Yale School of Medicine Dean Robert Alpern announced on Feb. 27 that the medical school will showcase a new portrait exhibit in an effort to diversify its artwork in public spaces.
Set to open on March 13, this temporary exhibition will feature photographic portraits of women medical school faculty members. The exhibit is the first of its kind to be conceived by the newly formed Yale School of Medicine Committee on Art in Public Spaces, or CAPS, and will be on display along the second floor hallway of the Sterling Hall of Medicine next to the Dean’s Office.
“The art on the walls of our public spaces at the School of Medicine provides an opportunity to critically reflect on our history as a conduit to facilitating honest and respectful conversations about our past, present, and future,” Alpern wrote in the communitywide email announcing the new exhibit.
The exhibit will showcase framed, archival-quality photographs of nearly 60 different professors. Among those featured in the exhibit will be Carolyn Walch Slayman, a former medical school genetics and molecular physiology professor who also served as a deputy dean for academic and scientific affairs.
The photos will accompany entries recounting the faculty members’ responses to questions such as “What would you say to inspire a young scientist?” and “If you could talk to a younger you, what would you say?”
One frame among the photos will be left empty to ask onlookers, “Who is missing?” Viewers will be invited to write names of other inspirational women faculty members in a book accompanying the exhibit or on the exhibit’s webpage.
School of Medicine Chief Diversity Officer and CAPS co-chair Darin Latimore said that he hopes the new exhibition will increase the inclusivity of artwork displayed at the medical school.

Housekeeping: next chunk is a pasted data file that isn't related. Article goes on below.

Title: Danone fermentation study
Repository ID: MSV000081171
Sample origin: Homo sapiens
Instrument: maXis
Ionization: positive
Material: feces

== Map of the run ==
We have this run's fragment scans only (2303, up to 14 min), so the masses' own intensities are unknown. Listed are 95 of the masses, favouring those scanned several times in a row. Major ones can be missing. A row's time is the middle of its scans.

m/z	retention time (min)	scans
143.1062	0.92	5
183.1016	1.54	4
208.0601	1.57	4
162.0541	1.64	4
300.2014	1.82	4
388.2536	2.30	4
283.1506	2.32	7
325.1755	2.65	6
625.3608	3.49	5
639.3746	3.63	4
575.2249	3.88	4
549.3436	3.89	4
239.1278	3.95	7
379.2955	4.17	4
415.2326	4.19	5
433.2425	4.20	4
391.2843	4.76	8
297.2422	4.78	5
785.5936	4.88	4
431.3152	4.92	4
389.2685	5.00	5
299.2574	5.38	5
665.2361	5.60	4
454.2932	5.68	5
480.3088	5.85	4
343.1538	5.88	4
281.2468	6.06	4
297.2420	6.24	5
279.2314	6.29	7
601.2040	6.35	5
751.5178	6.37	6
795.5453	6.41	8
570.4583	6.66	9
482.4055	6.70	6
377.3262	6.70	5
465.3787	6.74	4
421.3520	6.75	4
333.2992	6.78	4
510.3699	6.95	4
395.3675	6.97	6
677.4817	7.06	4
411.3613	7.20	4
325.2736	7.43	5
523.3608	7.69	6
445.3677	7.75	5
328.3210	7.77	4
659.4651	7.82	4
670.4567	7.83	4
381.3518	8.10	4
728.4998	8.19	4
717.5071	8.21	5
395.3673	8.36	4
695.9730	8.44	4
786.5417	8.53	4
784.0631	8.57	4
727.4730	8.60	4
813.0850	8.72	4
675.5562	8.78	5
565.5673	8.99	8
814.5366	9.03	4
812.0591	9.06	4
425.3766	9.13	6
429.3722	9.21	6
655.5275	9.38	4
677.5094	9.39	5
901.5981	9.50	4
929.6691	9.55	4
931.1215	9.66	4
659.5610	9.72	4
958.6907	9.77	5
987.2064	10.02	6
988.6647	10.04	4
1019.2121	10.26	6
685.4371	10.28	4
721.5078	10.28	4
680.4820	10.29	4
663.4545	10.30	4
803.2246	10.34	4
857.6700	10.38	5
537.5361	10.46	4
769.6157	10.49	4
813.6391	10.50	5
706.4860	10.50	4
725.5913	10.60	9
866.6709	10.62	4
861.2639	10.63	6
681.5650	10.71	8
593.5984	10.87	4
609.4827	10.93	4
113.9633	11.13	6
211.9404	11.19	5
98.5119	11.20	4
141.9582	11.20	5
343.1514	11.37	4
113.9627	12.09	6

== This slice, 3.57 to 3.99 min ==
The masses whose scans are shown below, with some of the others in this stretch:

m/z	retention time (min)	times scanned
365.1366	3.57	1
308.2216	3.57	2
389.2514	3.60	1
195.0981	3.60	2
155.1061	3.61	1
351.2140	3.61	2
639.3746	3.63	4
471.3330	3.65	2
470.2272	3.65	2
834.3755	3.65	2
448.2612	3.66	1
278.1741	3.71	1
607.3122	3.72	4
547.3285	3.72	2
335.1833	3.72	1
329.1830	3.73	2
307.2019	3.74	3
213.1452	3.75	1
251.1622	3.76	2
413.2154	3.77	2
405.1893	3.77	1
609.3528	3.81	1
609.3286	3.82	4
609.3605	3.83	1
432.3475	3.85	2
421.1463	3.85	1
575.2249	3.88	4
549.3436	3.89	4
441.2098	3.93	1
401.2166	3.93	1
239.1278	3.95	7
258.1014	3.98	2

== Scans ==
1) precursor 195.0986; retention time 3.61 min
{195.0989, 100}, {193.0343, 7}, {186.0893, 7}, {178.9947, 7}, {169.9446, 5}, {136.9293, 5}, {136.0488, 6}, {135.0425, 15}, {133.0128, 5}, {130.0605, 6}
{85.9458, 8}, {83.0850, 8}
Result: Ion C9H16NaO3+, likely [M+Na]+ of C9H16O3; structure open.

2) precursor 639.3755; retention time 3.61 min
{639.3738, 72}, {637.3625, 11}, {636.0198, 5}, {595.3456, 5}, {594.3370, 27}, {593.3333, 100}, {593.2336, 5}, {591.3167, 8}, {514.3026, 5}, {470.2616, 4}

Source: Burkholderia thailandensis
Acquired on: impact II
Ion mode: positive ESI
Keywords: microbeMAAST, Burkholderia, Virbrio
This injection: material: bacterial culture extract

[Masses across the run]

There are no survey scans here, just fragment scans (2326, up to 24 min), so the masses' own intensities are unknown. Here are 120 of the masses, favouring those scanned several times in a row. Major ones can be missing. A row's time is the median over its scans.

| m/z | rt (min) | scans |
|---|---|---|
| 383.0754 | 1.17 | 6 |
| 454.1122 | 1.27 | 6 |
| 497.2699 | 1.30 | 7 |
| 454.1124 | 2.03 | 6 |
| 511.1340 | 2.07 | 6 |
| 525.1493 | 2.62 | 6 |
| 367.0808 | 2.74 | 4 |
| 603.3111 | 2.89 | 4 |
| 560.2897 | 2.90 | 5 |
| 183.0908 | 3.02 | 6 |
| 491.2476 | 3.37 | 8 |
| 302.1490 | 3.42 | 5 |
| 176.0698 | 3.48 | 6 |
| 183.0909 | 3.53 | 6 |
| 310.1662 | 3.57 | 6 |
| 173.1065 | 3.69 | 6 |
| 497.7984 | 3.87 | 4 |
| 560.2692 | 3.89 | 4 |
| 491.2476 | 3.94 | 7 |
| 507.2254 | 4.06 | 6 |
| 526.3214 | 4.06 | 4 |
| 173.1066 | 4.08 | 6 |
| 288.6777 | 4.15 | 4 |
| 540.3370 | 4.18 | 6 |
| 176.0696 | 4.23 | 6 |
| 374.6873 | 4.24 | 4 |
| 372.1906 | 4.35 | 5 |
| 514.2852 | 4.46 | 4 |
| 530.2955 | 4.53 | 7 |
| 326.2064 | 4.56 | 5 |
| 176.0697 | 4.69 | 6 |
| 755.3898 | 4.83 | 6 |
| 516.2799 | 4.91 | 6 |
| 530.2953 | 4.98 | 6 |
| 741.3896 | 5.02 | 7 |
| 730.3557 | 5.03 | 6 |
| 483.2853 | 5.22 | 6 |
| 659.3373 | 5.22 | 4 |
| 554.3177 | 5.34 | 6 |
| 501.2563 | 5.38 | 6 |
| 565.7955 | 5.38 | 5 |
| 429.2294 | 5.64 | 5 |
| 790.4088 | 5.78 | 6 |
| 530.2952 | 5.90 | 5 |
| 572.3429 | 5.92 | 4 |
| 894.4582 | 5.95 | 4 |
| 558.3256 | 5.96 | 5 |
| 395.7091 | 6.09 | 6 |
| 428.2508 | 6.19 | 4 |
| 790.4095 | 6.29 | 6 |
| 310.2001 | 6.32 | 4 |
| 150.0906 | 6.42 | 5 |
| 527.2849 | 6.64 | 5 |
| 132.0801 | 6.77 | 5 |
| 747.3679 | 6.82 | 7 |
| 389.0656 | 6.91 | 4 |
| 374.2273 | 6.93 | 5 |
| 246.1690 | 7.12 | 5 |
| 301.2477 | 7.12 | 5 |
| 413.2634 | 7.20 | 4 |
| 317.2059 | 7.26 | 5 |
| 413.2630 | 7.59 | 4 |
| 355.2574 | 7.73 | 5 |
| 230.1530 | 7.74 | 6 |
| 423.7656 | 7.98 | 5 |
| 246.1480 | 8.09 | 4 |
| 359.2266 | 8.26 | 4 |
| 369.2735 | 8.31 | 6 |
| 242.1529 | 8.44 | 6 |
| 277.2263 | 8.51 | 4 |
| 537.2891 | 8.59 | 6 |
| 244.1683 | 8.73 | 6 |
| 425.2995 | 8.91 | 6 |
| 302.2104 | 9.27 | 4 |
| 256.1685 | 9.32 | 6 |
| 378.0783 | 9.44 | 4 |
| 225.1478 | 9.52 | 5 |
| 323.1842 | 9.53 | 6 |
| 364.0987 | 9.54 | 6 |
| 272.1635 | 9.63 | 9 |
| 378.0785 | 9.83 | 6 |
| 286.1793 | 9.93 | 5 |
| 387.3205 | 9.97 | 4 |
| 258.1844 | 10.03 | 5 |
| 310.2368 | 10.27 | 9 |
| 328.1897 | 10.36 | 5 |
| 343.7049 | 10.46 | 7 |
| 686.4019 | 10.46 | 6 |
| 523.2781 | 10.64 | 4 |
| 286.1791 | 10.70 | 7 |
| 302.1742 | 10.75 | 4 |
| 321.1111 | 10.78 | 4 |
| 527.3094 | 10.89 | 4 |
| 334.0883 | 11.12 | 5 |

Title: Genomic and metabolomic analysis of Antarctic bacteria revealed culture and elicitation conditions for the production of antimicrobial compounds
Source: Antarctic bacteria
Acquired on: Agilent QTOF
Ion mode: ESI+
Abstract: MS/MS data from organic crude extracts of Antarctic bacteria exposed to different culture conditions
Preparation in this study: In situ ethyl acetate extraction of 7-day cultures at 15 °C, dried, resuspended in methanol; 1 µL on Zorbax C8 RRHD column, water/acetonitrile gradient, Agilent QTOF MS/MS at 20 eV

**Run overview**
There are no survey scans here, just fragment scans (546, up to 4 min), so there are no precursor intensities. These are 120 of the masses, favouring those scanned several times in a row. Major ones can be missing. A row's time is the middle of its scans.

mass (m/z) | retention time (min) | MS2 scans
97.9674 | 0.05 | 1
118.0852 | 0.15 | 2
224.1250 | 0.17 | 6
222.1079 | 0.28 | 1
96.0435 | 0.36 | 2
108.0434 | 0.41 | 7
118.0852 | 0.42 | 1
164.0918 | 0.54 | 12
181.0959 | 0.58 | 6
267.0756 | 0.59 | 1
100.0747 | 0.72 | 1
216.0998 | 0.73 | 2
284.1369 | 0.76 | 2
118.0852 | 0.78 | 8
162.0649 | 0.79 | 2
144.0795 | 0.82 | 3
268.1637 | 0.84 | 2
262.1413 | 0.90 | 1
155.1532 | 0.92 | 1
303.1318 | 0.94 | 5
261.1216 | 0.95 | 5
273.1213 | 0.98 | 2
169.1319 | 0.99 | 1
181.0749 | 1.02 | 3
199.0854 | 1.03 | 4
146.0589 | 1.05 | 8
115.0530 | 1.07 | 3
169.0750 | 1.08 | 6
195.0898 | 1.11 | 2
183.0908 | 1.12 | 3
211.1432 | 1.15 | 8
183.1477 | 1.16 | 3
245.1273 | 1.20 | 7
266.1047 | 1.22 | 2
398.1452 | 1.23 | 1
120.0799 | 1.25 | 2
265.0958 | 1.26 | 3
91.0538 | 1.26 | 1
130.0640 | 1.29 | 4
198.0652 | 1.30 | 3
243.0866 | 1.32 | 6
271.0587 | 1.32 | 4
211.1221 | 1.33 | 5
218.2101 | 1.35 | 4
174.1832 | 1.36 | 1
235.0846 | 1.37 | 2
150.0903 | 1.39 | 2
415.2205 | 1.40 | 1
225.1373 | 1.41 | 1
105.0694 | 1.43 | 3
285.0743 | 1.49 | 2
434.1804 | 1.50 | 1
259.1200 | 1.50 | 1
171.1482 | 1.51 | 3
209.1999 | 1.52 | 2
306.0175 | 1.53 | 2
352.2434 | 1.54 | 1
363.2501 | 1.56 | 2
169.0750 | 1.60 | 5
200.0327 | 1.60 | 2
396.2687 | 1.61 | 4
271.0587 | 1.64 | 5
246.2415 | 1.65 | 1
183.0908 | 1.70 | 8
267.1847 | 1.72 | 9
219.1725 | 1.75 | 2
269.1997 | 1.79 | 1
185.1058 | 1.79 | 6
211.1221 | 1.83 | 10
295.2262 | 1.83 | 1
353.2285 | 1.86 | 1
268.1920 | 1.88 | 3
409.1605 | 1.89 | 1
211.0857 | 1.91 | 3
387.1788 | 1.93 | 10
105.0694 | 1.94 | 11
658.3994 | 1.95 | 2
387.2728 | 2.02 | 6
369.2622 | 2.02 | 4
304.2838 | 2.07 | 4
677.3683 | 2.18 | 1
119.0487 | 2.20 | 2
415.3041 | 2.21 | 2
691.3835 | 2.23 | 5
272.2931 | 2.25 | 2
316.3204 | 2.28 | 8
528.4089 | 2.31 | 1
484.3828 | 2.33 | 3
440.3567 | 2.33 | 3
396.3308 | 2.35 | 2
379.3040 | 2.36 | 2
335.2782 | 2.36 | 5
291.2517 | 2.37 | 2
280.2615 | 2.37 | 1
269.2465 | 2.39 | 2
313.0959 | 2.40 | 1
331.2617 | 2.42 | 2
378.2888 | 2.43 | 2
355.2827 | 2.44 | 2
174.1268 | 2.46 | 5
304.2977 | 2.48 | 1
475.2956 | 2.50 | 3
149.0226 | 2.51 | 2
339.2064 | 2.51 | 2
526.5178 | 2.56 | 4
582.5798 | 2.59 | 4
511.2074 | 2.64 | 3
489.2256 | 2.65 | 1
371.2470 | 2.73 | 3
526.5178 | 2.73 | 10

“I hope that our work leads to intellectual conversation about the issues that are facing America as a whole, not just Yale School of Medicine,” he said.
In a State of the Medical School address on Feb. 1, Alpern said that the portraits currently on display next to the Dean’s Office speak to Yale’s tradition as a centuries-old institution, but they do not reflect what the institution has become today.
CAPS was founded in January to spearhead new ideas for exhibitions that would diversify artwork on display at the medical school. Headed by Latimore and his co-chair Anna Reisman, director of Program for Humanities in Medicine, the committee has set out to ensure exhibitions at the medical school are “inclusive, thoughtful, and intentional, with a focus on looking at how art can be used to encompass the stories we wish to tell, as well as how it can more accurately reflect our community,” according to Alpern’s email.
Within the Committee on Art in Public Spaces, a subcommittee focused on rotating exhibits will identify spaces and themes for other shows that will feature art made by members of the School of Medicine and members of the New Haven community.
“Assessing and reshaping the artwork displayed on our walls requires a considered approach that takes into account many different voices and viewpoints as we seek to embody the values that define our school and our community,” Alpern wrote in his email. “I hope you will avail yourselves of the opportunities that [the committee] will provide going forward to participate in these timely discussions as its work unfolds.”
The School of Medicine plans to commission portraits of Beatrix Ann Hamburg MED ’48, Yvette Fay Francis-Barnette MED ’50 and Doris Louise Wethers MED ’52, three of the first black women to attend the school. In addition, the medical school will also acquire a portrait of Dorothy Horstmann, a former School of Medicine professor who made essential discoveries about poliovirus that eventually led to the creation of its vaccine.
The Sterling Hall of Medicine is located a 333 Cedar St.
Marisa Peryer | firstname.lastname@example.org
Correction, March 7: A previous version of this article stated that the School of Medicine had already commissioned portraits of the first three black women to attend the school. In fact, the medical school plans to commission these portraits but has yet to do so.